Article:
Dish #10: French Onion Soup (France)

This is another example of a dish that I wasn’t planning on making for this blog specifically, but since I was making it for dinner anyway and it turned out really good, I thought I should go ahead and share it! Also, I didn’t think it was really from France! I guess I just assumed it was one of those American dishes that was made to sound French and fancy! :0)

There are examples of onion soup dating back many years in history, at least as far back as the Roman times. Onion soup, specifically, was considered “Poor Man’s Food” because of how cheap onions are and how easily they could be grown. The onions were often boiled with water and seasonings and served just like that.

The more modern style of French Onion Soup with the meat-based broth and cheese was created around the 18th century in France. No one seems to know who exactly created the dish. In the 1960s in the U.S., there was a great interest in French Cuisine, causing a resurgence in the popularity of this soup. It is still very common to see on restaurant menus.

I’ve never really been a huge onion fan, but I’ve always liked French Onion Soup. The caramelizing of the onions brings out their natural sweetness and the savory beef broth and worchestershire sauce has such a rich flavor. And of course, who doesn’t love bread and cheese?! This soup is perfect for cold, rainy nights, like we’ve been having the last couple days here in Southern California.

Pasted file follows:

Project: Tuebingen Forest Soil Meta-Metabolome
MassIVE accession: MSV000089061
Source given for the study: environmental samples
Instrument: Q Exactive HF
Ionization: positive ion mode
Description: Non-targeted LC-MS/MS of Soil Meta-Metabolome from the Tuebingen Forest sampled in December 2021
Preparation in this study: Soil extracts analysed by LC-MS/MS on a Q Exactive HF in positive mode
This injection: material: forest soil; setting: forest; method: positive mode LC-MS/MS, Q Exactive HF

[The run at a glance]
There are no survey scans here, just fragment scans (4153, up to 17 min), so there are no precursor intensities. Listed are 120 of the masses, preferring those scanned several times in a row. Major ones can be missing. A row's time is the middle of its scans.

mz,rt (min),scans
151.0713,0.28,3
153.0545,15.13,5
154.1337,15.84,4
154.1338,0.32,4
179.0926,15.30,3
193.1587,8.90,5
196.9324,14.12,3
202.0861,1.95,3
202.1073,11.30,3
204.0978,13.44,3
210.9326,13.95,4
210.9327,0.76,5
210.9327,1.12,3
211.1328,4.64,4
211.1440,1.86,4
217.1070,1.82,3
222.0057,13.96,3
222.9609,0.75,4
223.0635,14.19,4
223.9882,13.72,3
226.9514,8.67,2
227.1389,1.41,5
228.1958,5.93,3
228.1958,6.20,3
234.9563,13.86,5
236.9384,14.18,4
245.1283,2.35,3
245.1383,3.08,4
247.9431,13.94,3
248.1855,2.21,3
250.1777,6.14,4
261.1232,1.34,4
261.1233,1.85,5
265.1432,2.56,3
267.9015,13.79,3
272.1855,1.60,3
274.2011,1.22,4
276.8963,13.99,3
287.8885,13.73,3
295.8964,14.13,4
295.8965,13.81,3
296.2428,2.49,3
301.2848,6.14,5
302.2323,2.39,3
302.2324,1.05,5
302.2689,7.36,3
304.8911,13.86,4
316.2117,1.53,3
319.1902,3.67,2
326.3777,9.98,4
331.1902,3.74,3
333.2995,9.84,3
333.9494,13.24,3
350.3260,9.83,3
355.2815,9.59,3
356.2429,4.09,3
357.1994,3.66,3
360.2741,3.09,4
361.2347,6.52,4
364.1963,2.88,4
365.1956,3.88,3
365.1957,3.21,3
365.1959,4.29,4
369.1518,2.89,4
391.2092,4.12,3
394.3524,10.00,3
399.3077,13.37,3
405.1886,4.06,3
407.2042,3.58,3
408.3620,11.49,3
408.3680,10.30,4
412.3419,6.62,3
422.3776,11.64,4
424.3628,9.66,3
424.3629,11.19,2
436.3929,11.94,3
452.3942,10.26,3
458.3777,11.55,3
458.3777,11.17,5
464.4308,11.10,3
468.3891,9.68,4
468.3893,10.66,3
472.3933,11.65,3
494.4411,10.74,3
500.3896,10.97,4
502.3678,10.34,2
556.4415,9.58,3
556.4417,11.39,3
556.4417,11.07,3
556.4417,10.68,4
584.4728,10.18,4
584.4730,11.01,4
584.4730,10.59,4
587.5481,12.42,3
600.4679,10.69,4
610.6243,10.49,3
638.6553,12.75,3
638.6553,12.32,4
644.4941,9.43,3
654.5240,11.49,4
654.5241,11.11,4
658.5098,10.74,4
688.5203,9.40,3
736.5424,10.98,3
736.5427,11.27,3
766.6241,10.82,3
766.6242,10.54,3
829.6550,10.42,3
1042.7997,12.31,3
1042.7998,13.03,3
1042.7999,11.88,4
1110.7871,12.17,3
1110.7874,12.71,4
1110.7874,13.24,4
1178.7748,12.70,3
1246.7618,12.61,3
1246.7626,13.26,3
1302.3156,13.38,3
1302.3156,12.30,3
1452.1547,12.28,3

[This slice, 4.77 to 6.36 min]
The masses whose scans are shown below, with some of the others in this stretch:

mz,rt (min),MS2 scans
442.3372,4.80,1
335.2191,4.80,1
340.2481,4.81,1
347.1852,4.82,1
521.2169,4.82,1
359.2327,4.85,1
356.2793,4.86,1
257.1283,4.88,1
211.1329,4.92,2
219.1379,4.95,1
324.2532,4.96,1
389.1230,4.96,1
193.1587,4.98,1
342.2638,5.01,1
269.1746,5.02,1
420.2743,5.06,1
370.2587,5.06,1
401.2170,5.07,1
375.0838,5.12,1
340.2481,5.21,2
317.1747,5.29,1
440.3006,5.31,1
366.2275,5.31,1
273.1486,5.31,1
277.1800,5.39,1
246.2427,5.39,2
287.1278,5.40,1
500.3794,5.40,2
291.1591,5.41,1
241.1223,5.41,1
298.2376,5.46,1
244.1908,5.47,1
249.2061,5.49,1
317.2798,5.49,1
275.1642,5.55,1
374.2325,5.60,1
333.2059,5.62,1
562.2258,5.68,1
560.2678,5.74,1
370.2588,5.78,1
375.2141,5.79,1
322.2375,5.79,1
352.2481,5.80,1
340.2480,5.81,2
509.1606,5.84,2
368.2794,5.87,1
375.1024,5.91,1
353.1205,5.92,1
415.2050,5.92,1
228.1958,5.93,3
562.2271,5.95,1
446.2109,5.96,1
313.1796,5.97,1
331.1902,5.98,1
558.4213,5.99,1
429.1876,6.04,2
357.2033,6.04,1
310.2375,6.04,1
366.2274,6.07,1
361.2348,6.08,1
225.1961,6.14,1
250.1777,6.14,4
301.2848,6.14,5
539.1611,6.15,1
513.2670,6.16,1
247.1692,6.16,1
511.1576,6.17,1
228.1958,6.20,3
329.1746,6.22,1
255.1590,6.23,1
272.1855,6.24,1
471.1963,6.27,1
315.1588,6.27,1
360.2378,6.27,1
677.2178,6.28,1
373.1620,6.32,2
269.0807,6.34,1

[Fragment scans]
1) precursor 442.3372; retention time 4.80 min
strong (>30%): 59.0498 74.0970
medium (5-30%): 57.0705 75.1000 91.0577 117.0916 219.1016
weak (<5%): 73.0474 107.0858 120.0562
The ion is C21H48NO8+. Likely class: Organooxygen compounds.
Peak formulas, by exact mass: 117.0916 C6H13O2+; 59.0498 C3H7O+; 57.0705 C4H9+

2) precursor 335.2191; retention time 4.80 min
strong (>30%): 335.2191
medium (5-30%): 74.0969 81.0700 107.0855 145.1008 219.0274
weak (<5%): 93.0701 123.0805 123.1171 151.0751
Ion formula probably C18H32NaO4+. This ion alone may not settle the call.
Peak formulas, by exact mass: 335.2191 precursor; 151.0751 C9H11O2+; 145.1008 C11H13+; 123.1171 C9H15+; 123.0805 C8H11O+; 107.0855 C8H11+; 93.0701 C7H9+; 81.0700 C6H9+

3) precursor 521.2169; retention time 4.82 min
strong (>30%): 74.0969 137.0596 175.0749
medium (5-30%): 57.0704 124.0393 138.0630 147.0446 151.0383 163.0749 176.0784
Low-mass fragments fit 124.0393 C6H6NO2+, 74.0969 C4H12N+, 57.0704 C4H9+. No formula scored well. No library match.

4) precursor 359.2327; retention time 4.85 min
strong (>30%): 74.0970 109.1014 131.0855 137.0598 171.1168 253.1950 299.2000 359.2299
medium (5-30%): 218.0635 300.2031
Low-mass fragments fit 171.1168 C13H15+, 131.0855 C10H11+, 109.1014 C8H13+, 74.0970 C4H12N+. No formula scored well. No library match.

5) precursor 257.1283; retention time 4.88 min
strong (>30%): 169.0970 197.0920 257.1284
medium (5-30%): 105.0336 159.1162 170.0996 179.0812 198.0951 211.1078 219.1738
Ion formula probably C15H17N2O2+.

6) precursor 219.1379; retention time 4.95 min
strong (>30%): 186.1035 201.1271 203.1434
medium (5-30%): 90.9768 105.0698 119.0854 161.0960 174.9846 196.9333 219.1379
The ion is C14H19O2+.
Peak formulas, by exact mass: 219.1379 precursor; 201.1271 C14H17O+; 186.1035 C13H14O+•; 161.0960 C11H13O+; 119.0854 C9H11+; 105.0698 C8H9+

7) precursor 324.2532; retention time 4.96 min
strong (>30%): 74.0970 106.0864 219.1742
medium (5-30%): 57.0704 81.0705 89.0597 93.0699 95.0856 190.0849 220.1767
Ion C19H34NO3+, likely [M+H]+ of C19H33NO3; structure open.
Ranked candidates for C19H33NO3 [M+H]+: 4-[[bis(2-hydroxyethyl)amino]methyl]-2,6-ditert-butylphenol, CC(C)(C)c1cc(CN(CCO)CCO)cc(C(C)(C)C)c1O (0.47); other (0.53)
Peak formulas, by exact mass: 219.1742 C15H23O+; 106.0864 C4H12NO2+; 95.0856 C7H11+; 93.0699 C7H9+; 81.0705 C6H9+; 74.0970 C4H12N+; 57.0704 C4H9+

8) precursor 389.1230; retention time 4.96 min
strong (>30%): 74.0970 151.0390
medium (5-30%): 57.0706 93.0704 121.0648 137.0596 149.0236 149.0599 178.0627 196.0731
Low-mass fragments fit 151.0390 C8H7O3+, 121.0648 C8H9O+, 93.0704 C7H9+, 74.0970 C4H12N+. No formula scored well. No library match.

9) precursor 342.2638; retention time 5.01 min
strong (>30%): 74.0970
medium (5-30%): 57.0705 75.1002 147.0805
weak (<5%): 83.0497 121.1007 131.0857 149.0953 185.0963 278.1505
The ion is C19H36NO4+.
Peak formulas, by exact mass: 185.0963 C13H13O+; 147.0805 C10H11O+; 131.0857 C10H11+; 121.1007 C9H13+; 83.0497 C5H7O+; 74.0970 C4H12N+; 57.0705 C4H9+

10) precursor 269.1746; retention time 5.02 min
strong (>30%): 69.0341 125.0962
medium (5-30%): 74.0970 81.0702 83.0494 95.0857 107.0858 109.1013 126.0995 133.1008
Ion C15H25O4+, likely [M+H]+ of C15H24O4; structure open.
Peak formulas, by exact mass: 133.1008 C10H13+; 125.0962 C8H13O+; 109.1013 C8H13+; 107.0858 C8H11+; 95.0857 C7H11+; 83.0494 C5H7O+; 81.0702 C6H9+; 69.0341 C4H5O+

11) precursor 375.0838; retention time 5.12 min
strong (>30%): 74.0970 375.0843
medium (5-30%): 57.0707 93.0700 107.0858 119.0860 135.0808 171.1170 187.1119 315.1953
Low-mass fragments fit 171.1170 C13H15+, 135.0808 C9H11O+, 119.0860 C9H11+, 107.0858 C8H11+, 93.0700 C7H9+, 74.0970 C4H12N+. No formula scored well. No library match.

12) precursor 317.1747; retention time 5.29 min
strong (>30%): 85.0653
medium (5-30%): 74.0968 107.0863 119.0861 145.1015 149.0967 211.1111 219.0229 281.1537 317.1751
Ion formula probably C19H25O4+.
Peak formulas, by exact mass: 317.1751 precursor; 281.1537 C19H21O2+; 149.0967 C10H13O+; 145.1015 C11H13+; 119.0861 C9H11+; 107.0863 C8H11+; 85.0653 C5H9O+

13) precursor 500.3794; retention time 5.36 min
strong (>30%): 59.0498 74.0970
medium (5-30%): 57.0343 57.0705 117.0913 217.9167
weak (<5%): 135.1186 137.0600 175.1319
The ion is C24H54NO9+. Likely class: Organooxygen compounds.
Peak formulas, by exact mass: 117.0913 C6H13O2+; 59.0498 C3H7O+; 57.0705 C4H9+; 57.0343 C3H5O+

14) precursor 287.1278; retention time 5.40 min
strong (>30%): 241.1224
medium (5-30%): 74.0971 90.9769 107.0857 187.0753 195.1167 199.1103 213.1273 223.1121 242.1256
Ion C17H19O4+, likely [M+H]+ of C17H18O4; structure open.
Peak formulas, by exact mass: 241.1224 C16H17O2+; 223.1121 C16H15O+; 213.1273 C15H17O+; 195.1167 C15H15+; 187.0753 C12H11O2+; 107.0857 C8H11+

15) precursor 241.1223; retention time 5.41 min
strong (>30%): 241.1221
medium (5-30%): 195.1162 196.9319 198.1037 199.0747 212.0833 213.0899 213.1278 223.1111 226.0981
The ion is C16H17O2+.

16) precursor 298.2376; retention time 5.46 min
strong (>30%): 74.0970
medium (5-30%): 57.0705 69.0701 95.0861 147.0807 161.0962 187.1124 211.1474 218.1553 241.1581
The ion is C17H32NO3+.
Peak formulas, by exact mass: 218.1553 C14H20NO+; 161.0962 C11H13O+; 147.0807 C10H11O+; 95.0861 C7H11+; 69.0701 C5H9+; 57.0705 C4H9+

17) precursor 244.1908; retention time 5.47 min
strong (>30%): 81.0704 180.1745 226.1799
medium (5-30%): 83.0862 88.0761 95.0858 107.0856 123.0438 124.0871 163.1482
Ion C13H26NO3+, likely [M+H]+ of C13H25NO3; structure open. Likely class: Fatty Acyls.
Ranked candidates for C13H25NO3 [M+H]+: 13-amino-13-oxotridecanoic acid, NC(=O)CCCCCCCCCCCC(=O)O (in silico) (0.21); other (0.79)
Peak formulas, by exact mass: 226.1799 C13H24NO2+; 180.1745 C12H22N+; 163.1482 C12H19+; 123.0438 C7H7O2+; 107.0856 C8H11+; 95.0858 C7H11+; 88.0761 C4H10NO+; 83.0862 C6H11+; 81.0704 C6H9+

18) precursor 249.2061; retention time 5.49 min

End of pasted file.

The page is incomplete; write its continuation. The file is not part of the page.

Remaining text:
There are about as many recipes out there for this soup as there are chefs making it, but here is my very own:

French Onion Soup

2 medium-sized brown onions, sliced thin
3 T butter
3 whole bay leaves
1 t salt
2 cloves garlic
2 t dried thyme
1 32 oz carton beef broth
2 t worchestershire sauce
loaf of crusty bread
Gruyere cheese

In a heavy-bottom pan over medium heat, melt the butter. Add the onions and stir around, coating in the butter. Add the bay leaves and salt. Cook, covered, until the onions are soft and caramelized, stirring frequently. This should take at least 20-30 minutes. It will seem like a lot of onions at first, but they will cook down.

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(You’ll see a sprig of rosemary here that isn’t in the ingredient list. I tried adding it in, but the aroma was overwhelming so I took it out after a couple minutes. I didn’t want the rosemary to take over the dish).

Once the onions are done, add the thyme and garlic. For the garlic: rub two cloves over a microplane and add to the onions. I like to do it this way because then the garlic is really small and just melts into the onions. You get the flavor without big pieces of garlic. Stir to combine.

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See all those nice brown bits on the bottom of the pan? Those are little bits of heaven that will add a ton of flavor to the soup. Be sure to scrape them up when stirring in your broth.

Add the beef broth and worchestershire sauce and bring to a boil. Stir to combine, making sure to get all the brown bits from the onions. After the soup has been boiling for a minute or so, reduce heat to simmer.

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While the soup is simmering, cut of a few thick pieces of bread and slice the cheese. I used Gruyere this time, which is the traditional cheese to use, but in the past I’ve used mozzarella and provolone and both are delicious.